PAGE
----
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Spokane in Line for Television

October 16, 1948

Electric Co. Head Explains Prospects to C. of C. Group

The Spokesman-Review

Spokane may have its first television station by Christmas of 1949, Clarence Tubbs, head of Tubbs Electric Company, told the industrial development bureau of the Spokane Chamber of Commerce yesterday at the Davenport.

“The cost of building and completely equipping a television station here wouldn’t exceed $250,000,” he asserted. “It costs virtually that much to build a first-class radio station. I shouldn’t be at all surprised if Spokane has a television station by next Christmas.”

Rapid Growth Shown

He based his prediction on the fact that Bing Crosby had already filed for a station here, on statistics showing video receiving set sales had skyrocketed 3000 per cent in the last year, and on reports from the Salt Lake City television outlet, KDYL. The number of sets in the Salt Lake area, he pointed out, increased 50 per cent in the last month.

“Television is not only here to stay,” he declared, “but the television transmitting and receiving sets now being manufactured are here to stay. Television technique has now advanced beyond the point where sets now being manufactured will become obsolete.”

“Although it’s one of the most complicated industries, the television business is the fastest-growing thing in America today,” he said. “There now are 50 manufacturers of television equipment in the United States. Fifteen each have assets of more than $5,000,000. Those manufacturers are rapidly supplying the public’s demand for television equipment. Where there were only 17,000 receiving sets in the country one year ago, there are more than 500,000 today.”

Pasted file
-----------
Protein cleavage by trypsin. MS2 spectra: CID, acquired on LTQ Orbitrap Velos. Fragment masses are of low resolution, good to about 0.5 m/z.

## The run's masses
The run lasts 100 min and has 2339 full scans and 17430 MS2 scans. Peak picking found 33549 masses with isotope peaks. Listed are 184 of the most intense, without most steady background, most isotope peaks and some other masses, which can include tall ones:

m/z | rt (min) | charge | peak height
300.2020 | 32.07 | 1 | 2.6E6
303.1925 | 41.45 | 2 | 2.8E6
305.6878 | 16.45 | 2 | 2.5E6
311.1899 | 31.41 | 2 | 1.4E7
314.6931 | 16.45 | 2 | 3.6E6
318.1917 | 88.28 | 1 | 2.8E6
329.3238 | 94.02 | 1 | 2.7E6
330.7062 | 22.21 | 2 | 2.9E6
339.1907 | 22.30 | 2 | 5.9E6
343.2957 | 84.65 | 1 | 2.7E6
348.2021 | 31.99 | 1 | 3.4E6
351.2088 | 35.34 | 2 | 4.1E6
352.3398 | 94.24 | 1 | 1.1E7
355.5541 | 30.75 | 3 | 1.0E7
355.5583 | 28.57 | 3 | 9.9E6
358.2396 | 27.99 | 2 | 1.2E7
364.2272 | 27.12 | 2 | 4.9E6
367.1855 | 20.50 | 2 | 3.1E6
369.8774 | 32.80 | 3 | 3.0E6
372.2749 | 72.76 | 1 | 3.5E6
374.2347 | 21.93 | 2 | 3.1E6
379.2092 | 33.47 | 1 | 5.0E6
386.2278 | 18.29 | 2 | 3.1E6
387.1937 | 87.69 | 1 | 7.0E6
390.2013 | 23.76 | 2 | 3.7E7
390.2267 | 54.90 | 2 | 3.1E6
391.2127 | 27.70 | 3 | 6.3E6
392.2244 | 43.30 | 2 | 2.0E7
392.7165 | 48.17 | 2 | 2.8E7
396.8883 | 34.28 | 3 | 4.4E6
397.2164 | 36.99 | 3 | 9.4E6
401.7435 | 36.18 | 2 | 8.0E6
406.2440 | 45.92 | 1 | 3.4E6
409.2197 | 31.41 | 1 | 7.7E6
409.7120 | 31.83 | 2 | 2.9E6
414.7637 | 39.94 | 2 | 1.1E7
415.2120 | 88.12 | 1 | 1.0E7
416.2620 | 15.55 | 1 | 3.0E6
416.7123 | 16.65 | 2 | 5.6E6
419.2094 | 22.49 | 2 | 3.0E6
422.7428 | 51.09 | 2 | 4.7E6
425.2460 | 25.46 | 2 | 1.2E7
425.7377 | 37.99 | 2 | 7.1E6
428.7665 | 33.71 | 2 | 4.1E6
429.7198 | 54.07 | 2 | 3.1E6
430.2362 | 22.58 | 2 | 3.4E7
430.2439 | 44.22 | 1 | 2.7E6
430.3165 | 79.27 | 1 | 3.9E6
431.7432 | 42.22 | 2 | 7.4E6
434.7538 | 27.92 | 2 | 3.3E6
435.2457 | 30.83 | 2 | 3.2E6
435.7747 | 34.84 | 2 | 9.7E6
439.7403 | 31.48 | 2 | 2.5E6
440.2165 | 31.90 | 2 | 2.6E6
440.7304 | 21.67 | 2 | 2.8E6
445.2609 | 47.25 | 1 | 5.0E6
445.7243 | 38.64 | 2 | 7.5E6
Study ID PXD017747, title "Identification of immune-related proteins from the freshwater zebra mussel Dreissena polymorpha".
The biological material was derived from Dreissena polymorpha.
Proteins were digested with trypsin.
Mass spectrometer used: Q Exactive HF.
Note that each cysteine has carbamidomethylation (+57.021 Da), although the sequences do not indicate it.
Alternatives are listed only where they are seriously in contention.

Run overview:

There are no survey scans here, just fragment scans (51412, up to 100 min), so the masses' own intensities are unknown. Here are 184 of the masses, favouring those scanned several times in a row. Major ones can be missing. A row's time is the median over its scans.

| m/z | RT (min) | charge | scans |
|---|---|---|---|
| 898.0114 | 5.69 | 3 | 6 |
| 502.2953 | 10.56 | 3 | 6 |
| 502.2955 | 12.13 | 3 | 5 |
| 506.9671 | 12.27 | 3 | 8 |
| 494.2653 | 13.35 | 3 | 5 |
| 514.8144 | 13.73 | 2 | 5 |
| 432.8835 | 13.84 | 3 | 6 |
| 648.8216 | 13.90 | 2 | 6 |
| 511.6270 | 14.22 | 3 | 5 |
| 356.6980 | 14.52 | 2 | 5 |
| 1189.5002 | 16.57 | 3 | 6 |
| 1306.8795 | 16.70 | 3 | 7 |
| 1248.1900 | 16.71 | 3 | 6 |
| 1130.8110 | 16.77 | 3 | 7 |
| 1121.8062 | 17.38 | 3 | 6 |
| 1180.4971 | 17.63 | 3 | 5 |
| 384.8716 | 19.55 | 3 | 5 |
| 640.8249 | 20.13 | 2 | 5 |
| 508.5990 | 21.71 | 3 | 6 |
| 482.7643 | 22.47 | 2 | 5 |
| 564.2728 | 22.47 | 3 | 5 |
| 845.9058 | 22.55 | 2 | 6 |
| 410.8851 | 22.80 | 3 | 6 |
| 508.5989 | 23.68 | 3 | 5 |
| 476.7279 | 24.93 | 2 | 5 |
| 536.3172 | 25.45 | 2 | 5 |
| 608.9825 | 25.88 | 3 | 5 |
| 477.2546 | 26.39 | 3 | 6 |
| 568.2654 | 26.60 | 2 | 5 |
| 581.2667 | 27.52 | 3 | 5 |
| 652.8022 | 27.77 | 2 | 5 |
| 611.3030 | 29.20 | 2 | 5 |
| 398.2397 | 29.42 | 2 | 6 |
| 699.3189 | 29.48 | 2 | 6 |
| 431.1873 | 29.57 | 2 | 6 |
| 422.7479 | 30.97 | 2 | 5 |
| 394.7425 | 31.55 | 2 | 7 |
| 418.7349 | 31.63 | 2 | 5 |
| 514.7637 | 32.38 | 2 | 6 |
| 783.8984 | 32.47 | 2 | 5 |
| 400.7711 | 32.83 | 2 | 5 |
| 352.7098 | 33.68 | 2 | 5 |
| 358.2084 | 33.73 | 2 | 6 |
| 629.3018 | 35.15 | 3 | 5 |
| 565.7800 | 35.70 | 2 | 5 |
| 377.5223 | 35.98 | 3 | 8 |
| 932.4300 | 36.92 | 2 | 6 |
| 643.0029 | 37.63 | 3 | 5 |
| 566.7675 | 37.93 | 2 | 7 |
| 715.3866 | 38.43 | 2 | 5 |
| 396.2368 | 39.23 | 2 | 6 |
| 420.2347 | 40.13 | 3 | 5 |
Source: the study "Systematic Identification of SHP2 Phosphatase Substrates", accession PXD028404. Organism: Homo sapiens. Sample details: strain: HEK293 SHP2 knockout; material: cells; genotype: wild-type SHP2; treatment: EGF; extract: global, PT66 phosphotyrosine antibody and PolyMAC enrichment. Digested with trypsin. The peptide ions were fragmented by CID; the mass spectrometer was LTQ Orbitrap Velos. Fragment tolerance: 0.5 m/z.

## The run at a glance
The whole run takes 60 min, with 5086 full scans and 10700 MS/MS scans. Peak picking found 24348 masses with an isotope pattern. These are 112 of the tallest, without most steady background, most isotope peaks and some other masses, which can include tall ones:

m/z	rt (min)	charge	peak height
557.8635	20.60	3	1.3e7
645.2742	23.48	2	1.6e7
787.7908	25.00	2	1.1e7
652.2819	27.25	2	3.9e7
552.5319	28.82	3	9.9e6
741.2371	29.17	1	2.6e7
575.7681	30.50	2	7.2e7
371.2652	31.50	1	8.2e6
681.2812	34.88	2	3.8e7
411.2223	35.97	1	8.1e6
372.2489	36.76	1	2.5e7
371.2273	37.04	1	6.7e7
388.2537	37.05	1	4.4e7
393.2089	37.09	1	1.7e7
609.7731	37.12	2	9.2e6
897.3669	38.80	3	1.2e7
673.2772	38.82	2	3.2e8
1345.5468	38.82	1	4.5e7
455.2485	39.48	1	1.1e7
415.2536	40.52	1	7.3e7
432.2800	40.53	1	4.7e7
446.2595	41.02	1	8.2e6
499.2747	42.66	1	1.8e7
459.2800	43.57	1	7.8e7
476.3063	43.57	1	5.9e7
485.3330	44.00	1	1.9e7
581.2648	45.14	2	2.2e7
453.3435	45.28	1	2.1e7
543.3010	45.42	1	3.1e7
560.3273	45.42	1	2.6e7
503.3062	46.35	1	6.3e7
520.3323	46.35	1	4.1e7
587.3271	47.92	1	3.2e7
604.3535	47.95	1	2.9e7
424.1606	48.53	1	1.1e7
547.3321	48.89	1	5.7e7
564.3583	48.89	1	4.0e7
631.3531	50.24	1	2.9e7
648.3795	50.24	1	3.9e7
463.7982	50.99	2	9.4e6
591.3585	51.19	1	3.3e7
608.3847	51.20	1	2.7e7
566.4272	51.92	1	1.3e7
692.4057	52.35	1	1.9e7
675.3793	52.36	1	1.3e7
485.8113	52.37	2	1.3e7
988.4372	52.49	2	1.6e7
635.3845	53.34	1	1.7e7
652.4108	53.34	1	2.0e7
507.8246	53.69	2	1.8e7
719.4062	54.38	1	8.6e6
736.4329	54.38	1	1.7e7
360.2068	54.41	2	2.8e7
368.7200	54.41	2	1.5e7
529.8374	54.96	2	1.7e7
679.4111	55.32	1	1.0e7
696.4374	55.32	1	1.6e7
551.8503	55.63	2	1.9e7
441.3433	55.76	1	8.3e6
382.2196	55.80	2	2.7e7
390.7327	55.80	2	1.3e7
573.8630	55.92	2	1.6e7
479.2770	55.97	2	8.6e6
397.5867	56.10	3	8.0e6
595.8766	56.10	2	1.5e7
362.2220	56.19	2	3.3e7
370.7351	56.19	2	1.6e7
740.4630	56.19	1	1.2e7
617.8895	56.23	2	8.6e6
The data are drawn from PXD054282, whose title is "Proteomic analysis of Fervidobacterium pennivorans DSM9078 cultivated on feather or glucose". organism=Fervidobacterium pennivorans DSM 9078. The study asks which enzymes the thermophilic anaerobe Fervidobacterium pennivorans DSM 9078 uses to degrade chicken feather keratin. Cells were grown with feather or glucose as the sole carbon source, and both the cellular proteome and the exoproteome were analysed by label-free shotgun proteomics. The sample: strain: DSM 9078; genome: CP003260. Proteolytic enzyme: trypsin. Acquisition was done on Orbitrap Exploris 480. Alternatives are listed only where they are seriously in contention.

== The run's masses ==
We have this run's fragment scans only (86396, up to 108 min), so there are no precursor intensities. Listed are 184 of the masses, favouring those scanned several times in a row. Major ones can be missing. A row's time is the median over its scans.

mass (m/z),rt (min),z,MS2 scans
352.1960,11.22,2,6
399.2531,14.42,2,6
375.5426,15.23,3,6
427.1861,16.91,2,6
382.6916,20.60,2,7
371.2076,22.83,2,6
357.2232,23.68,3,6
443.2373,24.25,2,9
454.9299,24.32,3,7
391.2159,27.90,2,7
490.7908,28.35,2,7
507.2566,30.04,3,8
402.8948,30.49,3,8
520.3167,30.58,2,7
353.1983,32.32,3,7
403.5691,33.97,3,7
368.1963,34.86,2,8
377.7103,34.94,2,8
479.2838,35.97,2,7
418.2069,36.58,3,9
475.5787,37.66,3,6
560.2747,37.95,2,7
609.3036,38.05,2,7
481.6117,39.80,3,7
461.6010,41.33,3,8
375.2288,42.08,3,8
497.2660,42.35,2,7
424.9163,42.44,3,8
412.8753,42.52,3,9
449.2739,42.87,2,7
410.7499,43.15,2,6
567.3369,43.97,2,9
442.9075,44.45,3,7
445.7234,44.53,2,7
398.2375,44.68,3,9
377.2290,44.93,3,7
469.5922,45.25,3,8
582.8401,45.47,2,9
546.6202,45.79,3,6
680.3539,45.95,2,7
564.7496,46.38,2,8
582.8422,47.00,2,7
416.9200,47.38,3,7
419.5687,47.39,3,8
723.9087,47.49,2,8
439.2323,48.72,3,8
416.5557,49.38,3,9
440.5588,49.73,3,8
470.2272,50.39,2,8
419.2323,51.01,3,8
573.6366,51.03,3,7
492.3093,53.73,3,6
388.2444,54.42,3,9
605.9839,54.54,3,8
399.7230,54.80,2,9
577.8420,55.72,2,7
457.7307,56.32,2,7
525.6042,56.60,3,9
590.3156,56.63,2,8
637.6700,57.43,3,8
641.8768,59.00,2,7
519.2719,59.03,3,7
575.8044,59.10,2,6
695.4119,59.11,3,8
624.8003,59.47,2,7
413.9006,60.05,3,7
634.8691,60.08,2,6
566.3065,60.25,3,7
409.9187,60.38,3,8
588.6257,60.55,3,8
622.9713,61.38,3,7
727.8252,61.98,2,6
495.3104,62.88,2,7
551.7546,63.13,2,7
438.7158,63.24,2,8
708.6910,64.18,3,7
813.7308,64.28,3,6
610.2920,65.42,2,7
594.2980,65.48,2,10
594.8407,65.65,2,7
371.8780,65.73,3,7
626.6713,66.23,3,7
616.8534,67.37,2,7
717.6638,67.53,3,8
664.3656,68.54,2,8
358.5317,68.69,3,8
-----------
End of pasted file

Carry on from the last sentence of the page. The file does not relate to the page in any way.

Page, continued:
Spokane on Branch Line

Two television stations now are operating in the west, at Salt Lake City and Los Angeles. Six more are under construction—three at Seattle, two at San Francisco, an additional two at Los Angeles, and one more at Salt Lake City.

Mr. Tubbs outlined the route of proposed coaxial television cables—used for network broadcasts—into the Pacific Northwest. The cable will extend from California, through Sacramento, to Seattle, he said. A branch will run from Seattle, connecting Tacoma, Yakima and Spokane.

“Contrary to some opinions, both newspaper and radio advertising stands to gain tremendously through television,” he said. “The roster of companies advertising by television reads like a Blue Book of American industry. And many of the television advertisers use full-page advertisements in the newspapers to plug their television shows. So don’t count your newspaper or your radio out.”

By the time Spokane gets television, receiving sets should be selling for $500 or $600, he said. That price will include a standard set, containing radio, phonograph, and television receiver, he reported.

Saturday, October 16, 1948

From → Pre-TV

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